The biggest benefit to pre-orders (as an author) is that when the book goes on sale all of those orders are filled on the first day instead of spread out. It bumps up the book’s listing on all the sites. Mark Coker has been encouraging self published authors to take advantage of them for a while now for that reason.

        1. I love that advantage as an author. I listened to a podcast recently with Mark Coker on it. I think it was the one with Joanna Penn, and he said only about 10% of Smashwords authors use the pre-order option. That took me back to the 2009-2010 timeframe when only a small percentage of authors self-published. Those who went in early had an easier time of attracting an audience because it was new. There wasn’t the high supply of books yet competing for readers.

          If the pre-order function can make you stand out a little bit (like your idea of running the $0.99 promo during that time), that gives an advantage over the book that isn’t on pre-order because the author would release it with the $3.99 price point.

          The sales boost of a pre-order is probably a lot more powerful with the big name authors who sell well anyway, but I figure it doesn’t hurt to have even a slight bump in sales. I never made it to a bestselling chart because of a pre-order. What I like most is that pre-orders help simplify my life by getting all the hard work out of the way in advance of release day. But, if you could sell more copies because you had time to fill up some orders prior to release day, it’s possible those sales could boost visibility enough where (overall) you sell much better than you would have otherwise. I think it was in the same podcast Mark Coker said books born as a pre-order sell better overall. So why not use the advantage if you can?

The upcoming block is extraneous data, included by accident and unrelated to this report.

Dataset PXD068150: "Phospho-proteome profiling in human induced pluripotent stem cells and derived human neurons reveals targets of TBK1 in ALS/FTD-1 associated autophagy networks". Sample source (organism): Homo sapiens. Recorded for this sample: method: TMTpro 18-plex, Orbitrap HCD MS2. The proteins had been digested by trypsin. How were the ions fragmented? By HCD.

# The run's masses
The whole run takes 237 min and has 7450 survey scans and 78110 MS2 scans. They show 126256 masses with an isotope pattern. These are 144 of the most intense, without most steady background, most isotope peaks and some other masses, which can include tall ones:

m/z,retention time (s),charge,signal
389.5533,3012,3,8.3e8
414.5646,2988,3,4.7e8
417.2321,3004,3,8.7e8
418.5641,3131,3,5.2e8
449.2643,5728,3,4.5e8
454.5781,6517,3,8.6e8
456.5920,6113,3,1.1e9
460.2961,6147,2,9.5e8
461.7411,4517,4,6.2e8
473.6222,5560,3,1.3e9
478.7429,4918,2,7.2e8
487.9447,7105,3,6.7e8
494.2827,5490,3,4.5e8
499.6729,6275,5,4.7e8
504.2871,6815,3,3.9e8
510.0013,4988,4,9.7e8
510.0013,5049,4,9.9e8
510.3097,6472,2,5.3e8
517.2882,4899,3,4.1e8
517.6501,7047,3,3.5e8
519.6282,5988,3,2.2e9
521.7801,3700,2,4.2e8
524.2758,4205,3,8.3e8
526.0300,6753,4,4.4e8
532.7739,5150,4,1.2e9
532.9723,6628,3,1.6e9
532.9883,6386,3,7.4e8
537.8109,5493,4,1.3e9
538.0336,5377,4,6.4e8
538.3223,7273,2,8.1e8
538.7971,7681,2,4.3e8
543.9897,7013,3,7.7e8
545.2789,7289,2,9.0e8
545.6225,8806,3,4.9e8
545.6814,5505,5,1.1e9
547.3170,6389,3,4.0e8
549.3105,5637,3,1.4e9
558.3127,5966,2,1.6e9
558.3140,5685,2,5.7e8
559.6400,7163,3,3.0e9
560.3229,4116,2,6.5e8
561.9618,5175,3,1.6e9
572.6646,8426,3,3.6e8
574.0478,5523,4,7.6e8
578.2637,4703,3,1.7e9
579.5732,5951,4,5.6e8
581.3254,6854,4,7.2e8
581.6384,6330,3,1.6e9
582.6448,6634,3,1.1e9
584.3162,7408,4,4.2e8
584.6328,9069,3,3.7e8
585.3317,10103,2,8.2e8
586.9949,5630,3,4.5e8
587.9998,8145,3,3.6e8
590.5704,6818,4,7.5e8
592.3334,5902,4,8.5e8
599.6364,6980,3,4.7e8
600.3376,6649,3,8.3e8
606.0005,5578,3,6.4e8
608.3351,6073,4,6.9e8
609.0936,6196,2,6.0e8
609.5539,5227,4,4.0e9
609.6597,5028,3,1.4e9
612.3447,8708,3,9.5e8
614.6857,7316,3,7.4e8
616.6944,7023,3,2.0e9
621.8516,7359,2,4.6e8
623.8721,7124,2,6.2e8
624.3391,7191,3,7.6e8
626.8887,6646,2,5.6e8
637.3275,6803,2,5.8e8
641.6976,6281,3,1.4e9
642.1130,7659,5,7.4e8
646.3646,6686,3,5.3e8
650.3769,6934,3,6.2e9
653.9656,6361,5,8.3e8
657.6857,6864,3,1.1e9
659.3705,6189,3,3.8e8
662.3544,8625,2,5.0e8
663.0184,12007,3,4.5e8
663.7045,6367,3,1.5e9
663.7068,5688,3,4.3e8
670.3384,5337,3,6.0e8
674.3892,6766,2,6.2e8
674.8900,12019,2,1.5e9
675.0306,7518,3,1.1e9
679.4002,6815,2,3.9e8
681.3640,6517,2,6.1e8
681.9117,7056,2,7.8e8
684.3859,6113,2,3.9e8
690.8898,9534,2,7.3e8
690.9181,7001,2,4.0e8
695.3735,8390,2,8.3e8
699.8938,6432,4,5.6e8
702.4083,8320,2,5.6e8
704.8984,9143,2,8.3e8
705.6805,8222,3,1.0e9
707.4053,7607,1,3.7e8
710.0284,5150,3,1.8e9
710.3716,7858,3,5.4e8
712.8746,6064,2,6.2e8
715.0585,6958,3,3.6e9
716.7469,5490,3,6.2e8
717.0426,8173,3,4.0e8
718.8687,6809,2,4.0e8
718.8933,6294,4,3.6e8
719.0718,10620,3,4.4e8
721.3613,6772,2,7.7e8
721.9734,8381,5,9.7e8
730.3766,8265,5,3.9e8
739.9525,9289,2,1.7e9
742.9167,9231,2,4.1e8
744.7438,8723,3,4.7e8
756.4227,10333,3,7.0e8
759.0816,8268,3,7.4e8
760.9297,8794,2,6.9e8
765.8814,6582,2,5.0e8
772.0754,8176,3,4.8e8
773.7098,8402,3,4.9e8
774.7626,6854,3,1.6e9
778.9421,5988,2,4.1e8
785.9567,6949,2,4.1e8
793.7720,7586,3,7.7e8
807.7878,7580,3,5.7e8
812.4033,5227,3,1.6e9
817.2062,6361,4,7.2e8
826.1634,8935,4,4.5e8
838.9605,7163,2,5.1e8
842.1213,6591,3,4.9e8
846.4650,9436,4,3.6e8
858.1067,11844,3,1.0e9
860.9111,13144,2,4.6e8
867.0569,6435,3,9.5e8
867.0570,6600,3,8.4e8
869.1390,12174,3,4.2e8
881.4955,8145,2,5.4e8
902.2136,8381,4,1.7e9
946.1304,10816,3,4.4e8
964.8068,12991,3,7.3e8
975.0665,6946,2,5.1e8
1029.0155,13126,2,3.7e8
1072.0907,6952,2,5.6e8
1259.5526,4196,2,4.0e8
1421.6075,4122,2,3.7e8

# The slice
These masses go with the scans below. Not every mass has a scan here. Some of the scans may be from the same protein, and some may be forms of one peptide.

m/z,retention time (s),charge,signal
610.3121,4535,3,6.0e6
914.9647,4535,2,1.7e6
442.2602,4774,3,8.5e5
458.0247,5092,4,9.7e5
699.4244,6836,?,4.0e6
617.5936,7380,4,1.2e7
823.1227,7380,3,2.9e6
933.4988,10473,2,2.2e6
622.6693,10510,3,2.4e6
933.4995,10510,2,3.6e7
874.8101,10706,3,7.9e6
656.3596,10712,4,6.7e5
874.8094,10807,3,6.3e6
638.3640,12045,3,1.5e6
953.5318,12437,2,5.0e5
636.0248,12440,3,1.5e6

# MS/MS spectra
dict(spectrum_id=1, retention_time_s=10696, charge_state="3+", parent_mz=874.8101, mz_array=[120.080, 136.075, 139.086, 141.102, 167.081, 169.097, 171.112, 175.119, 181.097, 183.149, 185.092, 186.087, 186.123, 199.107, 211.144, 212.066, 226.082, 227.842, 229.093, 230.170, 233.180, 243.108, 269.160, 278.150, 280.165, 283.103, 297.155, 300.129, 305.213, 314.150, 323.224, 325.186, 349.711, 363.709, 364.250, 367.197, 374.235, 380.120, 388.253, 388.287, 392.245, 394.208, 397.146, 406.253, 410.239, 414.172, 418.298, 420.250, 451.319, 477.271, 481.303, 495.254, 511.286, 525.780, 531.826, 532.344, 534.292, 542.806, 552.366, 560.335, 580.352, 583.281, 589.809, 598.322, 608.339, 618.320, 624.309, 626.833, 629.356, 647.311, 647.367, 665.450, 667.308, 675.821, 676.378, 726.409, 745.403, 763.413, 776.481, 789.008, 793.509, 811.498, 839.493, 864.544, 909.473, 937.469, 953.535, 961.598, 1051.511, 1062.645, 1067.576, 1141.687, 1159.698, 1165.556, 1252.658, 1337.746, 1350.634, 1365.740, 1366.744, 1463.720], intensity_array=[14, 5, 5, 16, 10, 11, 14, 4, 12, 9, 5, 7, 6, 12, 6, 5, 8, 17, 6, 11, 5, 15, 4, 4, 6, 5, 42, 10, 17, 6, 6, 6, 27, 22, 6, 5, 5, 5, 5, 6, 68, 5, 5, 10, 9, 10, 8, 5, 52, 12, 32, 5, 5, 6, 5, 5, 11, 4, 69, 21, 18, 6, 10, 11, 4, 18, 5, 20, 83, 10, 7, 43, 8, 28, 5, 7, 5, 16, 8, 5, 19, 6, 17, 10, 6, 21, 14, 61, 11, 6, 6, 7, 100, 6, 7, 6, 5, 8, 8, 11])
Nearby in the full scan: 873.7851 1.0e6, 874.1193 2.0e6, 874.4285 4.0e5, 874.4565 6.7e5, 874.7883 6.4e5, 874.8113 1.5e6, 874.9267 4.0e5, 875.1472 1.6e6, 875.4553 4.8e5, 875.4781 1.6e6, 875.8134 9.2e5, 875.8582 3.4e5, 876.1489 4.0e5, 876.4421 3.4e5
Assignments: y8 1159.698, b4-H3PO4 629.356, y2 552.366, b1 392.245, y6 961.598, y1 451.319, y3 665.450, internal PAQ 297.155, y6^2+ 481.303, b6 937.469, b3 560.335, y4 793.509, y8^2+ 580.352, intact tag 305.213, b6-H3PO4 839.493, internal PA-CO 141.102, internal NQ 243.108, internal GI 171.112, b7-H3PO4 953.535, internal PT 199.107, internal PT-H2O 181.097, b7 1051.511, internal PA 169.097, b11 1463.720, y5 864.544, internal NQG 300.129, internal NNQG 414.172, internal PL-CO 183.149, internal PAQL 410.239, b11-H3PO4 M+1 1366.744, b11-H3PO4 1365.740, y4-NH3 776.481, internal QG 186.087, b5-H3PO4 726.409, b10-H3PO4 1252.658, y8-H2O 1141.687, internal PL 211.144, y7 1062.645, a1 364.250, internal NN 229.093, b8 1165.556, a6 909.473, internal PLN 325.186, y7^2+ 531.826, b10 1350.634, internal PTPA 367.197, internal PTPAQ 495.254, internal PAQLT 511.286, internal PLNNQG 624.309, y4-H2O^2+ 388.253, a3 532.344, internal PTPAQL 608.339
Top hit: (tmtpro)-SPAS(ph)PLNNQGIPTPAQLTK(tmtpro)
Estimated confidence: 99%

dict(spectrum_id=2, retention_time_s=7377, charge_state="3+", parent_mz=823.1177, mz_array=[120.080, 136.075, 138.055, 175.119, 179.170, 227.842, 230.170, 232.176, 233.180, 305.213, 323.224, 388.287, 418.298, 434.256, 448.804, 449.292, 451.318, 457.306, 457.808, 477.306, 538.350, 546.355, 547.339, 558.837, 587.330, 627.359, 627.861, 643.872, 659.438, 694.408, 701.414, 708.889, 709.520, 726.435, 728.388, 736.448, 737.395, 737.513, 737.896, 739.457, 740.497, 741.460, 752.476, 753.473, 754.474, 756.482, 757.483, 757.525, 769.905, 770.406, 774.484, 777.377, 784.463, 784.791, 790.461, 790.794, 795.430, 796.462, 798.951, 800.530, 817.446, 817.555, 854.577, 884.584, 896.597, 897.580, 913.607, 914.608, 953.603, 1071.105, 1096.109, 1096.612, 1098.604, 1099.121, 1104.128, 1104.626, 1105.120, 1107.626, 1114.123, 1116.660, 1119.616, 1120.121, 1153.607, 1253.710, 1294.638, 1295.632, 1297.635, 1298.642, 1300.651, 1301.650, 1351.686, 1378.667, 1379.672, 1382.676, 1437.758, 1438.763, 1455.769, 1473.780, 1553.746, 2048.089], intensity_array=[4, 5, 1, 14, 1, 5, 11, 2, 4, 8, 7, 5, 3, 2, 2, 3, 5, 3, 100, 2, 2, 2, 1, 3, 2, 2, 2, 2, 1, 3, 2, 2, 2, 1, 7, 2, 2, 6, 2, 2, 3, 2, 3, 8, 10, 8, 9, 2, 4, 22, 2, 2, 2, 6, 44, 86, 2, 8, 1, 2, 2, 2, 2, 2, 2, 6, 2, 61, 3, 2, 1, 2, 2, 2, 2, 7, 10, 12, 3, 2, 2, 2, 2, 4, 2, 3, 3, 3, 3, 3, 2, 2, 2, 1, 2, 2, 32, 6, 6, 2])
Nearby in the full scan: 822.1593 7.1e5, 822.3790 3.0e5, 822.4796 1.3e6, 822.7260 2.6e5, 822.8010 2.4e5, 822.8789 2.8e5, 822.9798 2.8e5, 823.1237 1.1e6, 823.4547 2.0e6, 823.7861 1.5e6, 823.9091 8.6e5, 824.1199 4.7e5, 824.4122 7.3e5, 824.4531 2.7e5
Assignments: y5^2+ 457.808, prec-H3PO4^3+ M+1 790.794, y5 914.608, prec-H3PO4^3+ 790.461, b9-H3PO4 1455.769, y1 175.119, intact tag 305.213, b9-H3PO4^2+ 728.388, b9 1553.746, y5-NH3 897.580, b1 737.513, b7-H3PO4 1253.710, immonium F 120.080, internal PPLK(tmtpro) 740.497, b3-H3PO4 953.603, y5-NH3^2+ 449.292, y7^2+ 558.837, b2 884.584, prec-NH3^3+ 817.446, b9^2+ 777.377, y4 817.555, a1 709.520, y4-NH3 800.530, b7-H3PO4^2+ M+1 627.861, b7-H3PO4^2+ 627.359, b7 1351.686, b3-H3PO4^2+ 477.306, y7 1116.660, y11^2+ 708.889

1. I tracked down the link to the podcast. I thought this was very informative, especially when they discussed pre-orders: I’m still not fully convinced about the effectiveness of doing pre-orders on Amazon, but I have opted to put two up on Amazon to see how things play out. The bulk of my pre-orders, however, are not on Amazon. Amazon doesn’t add up all the pre-orders so it gives you that nice boost on release day, which is a disadvantage (in my opinion). I’m sure the big name authors who do pre-orders on Amazon benefit from it, but the only places I can see giving a boost to authors in pre-orders are non-Amazon channels.

            I hope that all makes sense. My kids are buzzing around me while I’m typing this. 🙂

          2. jmpayer says:

            Absolutely! 🙂

  3. Next time I have a book to promote, I’m using this post to help me prepare for the book launch.

    1. 😀 I hope the tips help!

  4. Thank you so much, Ruth, for all of your valuable information. My book will be coming out January, 2016 and I want to be as prepared as possible. You are an angel!

    1. Thank you, Gippy! I hope some of these tips help you gain additional exposure!

  5. P. C. Zick says:

    This came at an opportune time since I have the third in a series in pre-orders right now (release Nov. 10). I plan on putting your suggestions to work today. Thank you.

    1. I hope they work for you, P.C.! 🙂

  6. Barb says:

    Thanks. This is very helpful.

  7. theryanlanz says:

    Btw, Ruth Ann, I scheduled the post about writing with heart (that you gave me permission for) as a guest post for Nov 12th. As usual, I included credit/bio/link back to this blog.

    Would you be interested in future guests posts of a similar nature?

    1. Thank you! I’ll share it on Facebook, Twitter, and Google + when it comes out.

      I’d love to write future guest posts. Would you like me to email you about topics you’d like to see, or do you want to pick from the posts I write over here? Either way is fine with me.

      1. theryanlanz says:

        Great thanks. The latter works best for me. I appreciate it.

        1. Sounds good. Pick whatever you like. 🙂

          1. theryanlanz says:

            Sounds good. I’ll drop you a line whenever I schedule one of them. : )

          2. theryanlanz says:

            Also, should I stick to ones authored by you, or are you giving permission for any article on this overall website?

            1. Let me email the other authors and come back to you when I get their replies.

              1. theryanlanz says:

                Sounds great. I look forward to it. Please let them know that I’ll always issue credit (going off of the name of the name given on each article), bio for the author (if available) and your overall website, and a link.

                1. Heard back from all of them, and they said go right ahead. Take whatever post you want. 🙂

                  1. theryanlanz says:

                    Great thanks! I’ll be in touch.